No Country for the Poor

The pathetic condition of the poor and marginalised in India, brought into the limelight by the Covid-19 crisis, was documented in stark realism by Bimal Roy, well over 60 years ago, writes Deepa Gahlot

Do Bigha Zamin (1953)

The tragedy of migrant workers has been highlighted during the Covid-19 crisis—those people from rural areas who are forced to go to the cities to earn a living because there are no employment opportunities in villages. They live in the city in squalid conditions, several packed in a room, and send money home, doing menial low-paid jobs. However, as their troubles during the pandemic showed, nobody cares for them and they belong nowhere.

In 1953, inspired by the Vittorio De Sica classic Bicycle Thieves (1948), Bimal Roy made Do Bigha Zamin, which is considered one of the first neo realistic films in India. The title came from a Tagore poem, the idea from a Salil Chowdhury story. (In return for parting with the rights, he wanted to compose music for the film).

Shambhu and his family return, to find their land auctioned off

The film opens on a note of hope when a famine-hit village finally gets rains. Shambhu Mahato’s (Balraj Sahni) joy is cut short when he learns that the zamindar, Thakur Harnam Singh (Murad) wants to sell his land for the construction of a factory, and only Shambhu’s meagre two bighas (less than an acre) stands in the way. When the poor farmer refuses to sell, Harnam Singh brings out his old debts, which by some fudging by the accountant, have bloated from Rs 65 to Rs 235, which he is unable to repay. He loses the case in court and is ordered to settle the loan within three months, or forfeit the land.

For want of a better option, Shambu leaves his pregnant wife Parvati (Nirupa Roy) and elderly father (Nana Palshikar) in the village and goes to Calcutta (now Kolkata) to earn some money. His son Kanhaiya (Rattan Kumar) sneaks into the train to be with his father.

In the city, they are just another set of clueless, unwelcome strangers and lose even their few belongings to a thief. After much difficulty, they find a room in a slum, and with the support of an old rickshaw puller (Nazir Hussain), Shambhu starts towing a rickshaw too, and Kanhaiya works as a shoeshine boy, with some help from Lalu Ustad (a very young Jagdeep).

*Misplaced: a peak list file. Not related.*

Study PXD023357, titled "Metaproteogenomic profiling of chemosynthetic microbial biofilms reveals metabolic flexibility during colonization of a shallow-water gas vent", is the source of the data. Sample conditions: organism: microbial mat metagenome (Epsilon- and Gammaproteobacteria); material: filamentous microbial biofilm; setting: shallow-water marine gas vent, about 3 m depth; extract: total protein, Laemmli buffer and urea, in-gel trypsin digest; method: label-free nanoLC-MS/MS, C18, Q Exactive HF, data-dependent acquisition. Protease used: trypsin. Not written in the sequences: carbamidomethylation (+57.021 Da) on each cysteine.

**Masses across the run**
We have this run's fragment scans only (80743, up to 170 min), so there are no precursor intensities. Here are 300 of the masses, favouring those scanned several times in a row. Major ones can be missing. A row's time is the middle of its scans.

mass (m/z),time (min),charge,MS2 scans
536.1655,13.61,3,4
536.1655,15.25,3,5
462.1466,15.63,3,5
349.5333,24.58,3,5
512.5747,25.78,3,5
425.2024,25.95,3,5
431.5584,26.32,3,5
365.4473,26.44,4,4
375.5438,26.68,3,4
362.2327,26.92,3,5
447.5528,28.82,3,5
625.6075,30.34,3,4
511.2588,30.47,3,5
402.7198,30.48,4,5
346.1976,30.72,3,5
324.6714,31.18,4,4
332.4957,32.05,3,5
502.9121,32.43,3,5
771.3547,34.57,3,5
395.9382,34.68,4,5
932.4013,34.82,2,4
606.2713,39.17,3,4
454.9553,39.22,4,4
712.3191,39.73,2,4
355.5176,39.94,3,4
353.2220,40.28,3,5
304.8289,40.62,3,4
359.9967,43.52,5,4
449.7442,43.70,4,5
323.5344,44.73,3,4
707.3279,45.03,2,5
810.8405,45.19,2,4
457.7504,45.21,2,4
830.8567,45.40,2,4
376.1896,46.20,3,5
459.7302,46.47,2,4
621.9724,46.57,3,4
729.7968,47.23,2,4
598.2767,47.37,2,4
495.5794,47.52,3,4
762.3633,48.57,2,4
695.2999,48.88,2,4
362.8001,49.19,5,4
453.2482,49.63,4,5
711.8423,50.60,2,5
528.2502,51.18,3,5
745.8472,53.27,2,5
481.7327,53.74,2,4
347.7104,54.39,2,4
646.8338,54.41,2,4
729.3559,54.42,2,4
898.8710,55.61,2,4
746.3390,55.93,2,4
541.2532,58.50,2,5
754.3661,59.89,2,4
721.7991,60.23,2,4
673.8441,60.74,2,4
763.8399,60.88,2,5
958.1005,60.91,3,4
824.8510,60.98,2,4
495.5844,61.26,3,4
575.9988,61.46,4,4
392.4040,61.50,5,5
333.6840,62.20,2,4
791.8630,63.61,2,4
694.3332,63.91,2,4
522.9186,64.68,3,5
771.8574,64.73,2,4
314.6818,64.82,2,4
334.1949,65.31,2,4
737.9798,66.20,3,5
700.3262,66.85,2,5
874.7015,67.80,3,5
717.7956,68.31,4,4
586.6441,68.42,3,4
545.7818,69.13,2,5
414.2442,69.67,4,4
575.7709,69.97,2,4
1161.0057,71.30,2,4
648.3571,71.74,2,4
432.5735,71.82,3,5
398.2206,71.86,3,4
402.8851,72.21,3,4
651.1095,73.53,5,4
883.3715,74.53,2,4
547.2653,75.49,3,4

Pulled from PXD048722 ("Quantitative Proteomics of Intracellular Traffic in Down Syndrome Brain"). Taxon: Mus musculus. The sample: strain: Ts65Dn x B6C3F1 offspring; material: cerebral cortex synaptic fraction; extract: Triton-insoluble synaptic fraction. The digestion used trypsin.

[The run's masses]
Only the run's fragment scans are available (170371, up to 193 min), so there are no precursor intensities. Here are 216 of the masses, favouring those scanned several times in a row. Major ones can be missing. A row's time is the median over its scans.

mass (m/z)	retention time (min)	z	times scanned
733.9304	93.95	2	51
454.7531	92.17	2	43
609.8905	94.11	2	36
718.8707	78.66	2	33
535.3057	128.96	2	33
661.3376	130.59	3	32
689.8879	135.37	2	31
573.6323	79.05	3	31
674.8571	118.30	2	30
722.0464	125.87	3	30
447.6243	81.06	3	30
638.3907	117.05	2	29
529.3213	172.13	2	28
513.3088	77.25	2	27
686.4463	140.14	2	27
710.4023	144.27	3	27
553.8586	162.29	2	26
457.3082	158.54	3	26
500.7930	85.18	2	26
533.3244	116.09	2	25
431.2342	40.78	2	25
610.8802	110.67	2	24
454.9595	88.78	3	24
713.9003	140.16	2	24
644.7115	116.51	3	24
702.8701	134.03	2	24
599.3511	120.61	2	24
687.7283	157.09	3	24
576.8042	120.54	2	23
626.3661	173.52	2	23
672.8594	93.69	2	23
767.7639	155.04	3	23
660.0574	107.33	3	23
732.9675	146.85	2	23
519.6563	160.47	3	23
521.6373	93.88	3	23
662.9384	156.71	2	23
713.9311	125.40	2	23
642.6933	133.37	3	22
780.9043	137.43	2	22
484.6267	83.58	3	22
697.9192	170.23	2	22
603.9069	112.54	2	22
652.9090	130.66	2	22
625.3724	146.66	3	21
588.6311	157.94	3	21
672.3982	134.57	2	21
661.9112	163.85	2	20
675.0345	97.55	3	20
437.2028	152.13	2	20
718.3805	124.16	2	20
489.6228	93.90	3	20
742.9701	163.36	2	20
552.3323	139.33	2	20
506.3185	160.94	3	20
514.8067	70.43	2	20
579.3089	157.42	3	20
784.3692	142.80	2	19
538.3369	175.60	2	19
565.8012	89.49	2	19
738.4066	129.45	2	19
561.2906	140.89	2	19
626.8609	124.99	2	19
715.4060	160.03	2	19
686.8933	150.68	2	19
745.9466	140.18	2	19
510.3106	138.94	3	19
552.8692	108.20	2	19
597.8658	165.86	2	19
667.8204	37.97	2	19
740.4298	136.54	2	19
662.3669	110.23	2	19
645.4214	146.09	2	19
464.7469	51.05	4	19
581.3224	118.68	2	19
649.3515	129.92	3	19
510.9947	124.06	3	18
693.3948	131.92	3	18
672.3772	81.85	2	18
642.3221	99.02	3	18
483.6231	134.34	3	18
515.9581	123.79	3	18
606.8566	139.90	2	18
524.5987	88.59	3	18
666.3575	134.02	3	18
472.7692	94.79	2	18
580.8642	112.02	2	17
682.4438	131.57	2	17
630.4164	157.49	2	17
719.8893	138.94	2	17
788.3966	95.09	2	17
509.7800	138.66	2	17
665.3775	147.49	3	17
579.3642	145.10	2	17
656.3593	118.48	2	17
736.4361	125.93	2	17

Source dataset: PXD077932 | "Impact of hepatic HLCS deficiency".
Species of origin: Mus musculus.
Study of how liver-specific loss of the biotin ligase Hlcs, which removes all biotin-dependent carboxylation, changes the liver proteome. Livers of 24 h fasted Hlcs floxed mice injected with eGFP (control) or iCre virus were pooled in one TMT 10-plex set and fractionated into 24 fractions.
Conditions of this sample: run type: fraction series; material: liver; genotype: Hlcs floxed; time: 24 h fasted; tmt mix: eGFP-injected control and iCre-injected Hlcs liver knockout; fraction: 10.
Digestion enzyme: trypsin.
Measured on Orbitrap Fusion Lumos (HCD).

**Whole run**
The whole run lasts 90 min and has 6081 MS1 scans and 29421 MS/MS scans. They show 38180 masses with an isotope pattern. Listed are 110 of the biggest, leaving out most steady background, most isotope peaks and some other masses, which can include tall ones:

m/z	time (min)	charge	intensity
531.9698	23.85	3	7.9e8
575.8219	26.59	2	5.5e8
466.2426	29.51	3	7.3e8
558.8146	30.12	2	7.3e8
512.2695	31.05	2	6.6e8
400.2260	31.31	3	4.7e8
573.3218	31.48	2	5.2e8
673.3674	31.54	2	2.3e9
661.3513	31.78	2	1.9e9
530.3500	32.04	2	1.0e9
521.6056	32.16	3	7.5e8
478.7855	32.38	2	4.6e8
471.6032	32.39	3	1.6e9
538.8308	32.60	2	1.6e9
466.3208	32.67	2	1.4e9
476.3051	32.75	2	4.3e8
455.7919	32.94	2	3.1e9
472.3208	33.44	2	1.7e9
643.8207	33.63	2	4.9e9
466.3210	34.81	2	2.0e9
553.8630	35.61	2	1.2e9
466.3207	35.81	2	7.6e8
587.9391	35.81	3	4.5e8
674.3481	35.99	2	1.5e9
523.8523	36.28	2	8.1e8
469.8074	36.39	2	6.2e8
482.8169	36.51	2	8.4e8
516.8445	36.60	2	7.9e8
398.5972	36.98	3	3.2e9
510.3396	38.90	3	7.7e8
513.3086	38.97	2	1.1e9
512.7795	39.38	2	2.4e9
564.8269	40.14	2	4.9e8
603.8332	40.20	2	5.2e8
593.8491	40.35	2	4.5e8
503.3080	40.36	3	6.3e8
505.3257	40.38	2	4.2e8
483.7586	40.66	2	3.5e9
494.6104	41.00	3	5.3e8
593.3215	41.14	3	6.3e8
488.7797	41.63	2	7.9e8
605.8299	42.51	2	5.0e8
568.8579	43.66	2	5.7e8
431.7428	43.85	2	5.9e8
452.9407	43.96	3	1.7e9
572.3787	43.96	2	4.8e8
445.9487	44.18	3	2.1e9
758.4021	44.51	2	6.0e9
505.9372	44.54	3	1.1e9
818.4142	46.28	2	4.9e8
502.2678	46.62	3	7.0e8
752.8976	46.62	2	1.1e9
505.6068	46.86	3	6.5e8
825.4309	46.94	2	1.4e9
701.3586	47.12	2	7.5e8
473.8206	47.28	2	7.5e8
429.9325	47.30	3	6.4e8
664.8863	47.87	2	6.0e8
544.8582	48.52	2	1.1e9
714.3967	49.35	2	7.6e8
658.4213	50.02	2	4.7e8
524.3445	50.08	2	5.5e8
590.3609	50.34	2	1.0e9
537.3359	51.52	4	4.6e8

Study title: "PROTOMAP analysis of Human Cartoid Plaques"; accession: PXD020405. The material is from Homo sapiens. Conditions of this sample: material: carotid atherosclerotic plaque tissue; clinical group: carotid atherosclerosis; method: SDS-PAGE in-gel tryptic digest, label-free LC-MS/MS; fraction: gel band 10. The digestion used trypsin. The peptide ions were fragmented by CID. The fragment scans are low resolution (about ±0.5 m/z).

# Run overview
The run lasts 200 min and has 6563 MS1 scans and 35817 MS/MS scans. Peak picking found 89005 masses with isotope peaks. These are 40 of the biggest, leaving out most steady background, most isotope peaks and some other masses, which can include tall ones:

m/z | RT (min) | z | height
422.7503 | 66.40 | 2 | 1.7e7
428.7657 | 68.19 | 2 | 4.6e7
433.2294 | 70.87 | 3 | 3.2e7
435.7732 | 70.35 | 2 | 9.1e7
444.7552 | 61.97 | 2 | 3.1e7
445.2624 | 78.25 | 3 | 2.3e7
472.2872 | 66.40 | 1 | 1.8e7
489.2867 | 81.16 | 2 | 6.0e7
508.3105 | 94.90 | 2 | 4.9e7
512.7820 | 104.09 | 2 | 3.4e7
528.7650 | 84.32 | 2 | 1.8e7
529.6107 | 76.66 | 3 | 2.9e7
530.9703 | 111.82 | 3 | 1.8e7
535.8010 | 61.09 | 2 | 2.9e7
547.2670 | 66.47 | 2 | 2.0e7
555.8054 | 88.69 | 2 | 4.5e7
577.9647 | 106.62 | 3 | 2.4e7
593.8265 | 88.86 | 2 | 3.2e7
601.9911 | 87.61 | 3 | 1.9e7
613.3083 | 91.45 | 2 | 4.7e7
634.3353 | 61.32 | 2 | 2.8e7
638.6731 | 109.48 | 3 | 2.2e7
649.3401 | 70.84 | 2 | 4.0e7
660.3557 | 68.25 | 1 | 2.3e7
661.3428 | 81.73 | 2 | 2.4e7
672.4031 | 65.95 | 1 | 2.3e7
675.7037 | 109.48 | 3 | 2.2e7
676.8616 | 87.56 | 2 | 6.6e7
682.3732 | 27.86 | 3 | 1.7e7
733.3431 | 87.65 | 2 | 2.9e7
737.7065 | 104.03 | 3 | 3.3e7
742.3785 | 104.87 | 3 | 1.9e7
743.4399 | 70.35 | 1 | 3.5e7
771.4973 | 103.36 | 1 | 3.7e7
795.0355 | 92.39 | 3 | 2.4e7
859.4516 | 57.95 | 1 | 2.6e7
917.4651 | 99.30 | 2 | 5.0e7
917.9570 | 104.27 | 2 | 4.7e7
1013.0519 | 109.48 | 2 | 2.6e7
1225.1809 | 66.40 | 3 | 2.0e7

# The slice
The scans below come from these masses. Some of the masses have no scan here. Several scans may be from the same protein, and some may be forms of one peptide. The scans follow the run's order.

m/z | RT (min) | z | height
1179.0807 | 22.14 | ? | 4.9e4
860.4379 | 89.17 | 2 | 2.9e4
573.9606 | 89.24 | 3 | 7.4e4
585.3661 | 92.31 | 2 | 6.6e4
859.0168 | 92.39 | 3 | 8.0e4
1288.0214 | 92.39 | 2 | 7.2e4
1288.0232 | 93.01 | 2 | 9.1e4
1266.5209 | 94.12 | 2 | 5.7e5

The task of saving money seems impossible—Shambhu works relentlessly, but it is never enough. Then, in the film’s most heart-rending scene, a man drives Shambhu to run faster to catch up with his teasing girlfriend, and the rickshaw meets with an accident.

In desperation, Kanhaiya joins a pickpocket, but even in the state of such extreme poverty, Shambhu cannot tolerate his son turning into a thief and gives him a thrashing.

An empathetic performance by Balraj Sahni (left) gave the film its power

In the village, Parvati works on a construction site, and is in dire straits. She gets worried about her husband and son, and goes to the city to look for them. In trying to escape a man trying to molest her, she is hit by a car.

The money that Shambhu had saved up is spent on Parvati’s treatment, and a contrite Kanhaiya tears up the money he has stolen, believing that his sin was the cause of his mother’s suffering.

When the three return to the village, the land has been auctioned and they are faced with a gate barring them; Shambhu is unable to even pick up a handful of soil from his lost land. The film ends with them walking away dejectedly, their future bleak.

Even though Bimal Roy piles on every misfortune onto the Mahato family, the plight of the rural poor could not have been portrayed with more sensitivity by the director and screenplay writer, Hrishikesh Mukherjee. Kamal Bose shot it brilliantly on actual locations. It was Balraj Sahni’s empathetic performance that gave Do Bigha Zamin such power—he actually pulled rickshaws on the streets on Kolkata to understand the physical rigour the character had to undego, and must have starved to that that gaunt appearance.

The film won awards in India and abroad, and is considered a masterpiece, getting the acclaim it deserved.

The real tragedy is that so many years after the film was made, the condition of the country’s poor is not much better. They still fall into insurmountable debt traps, farmers commit suicide, young men and some women migrate to the cities, where they are swallowed up by a different kind of apathy.

About Deepa Gahlot

Deepa Gahlot is one of India’s seniormost and best-known entertainment journalists. A National Award-winning fim critic and author of several books on film and theatre, she has had an extremely successful run as head of theatre and film at the National Centre for Performing Arts, Mumbai, during which she helped nurture several original productions.

View all posts by Deepa Gahlot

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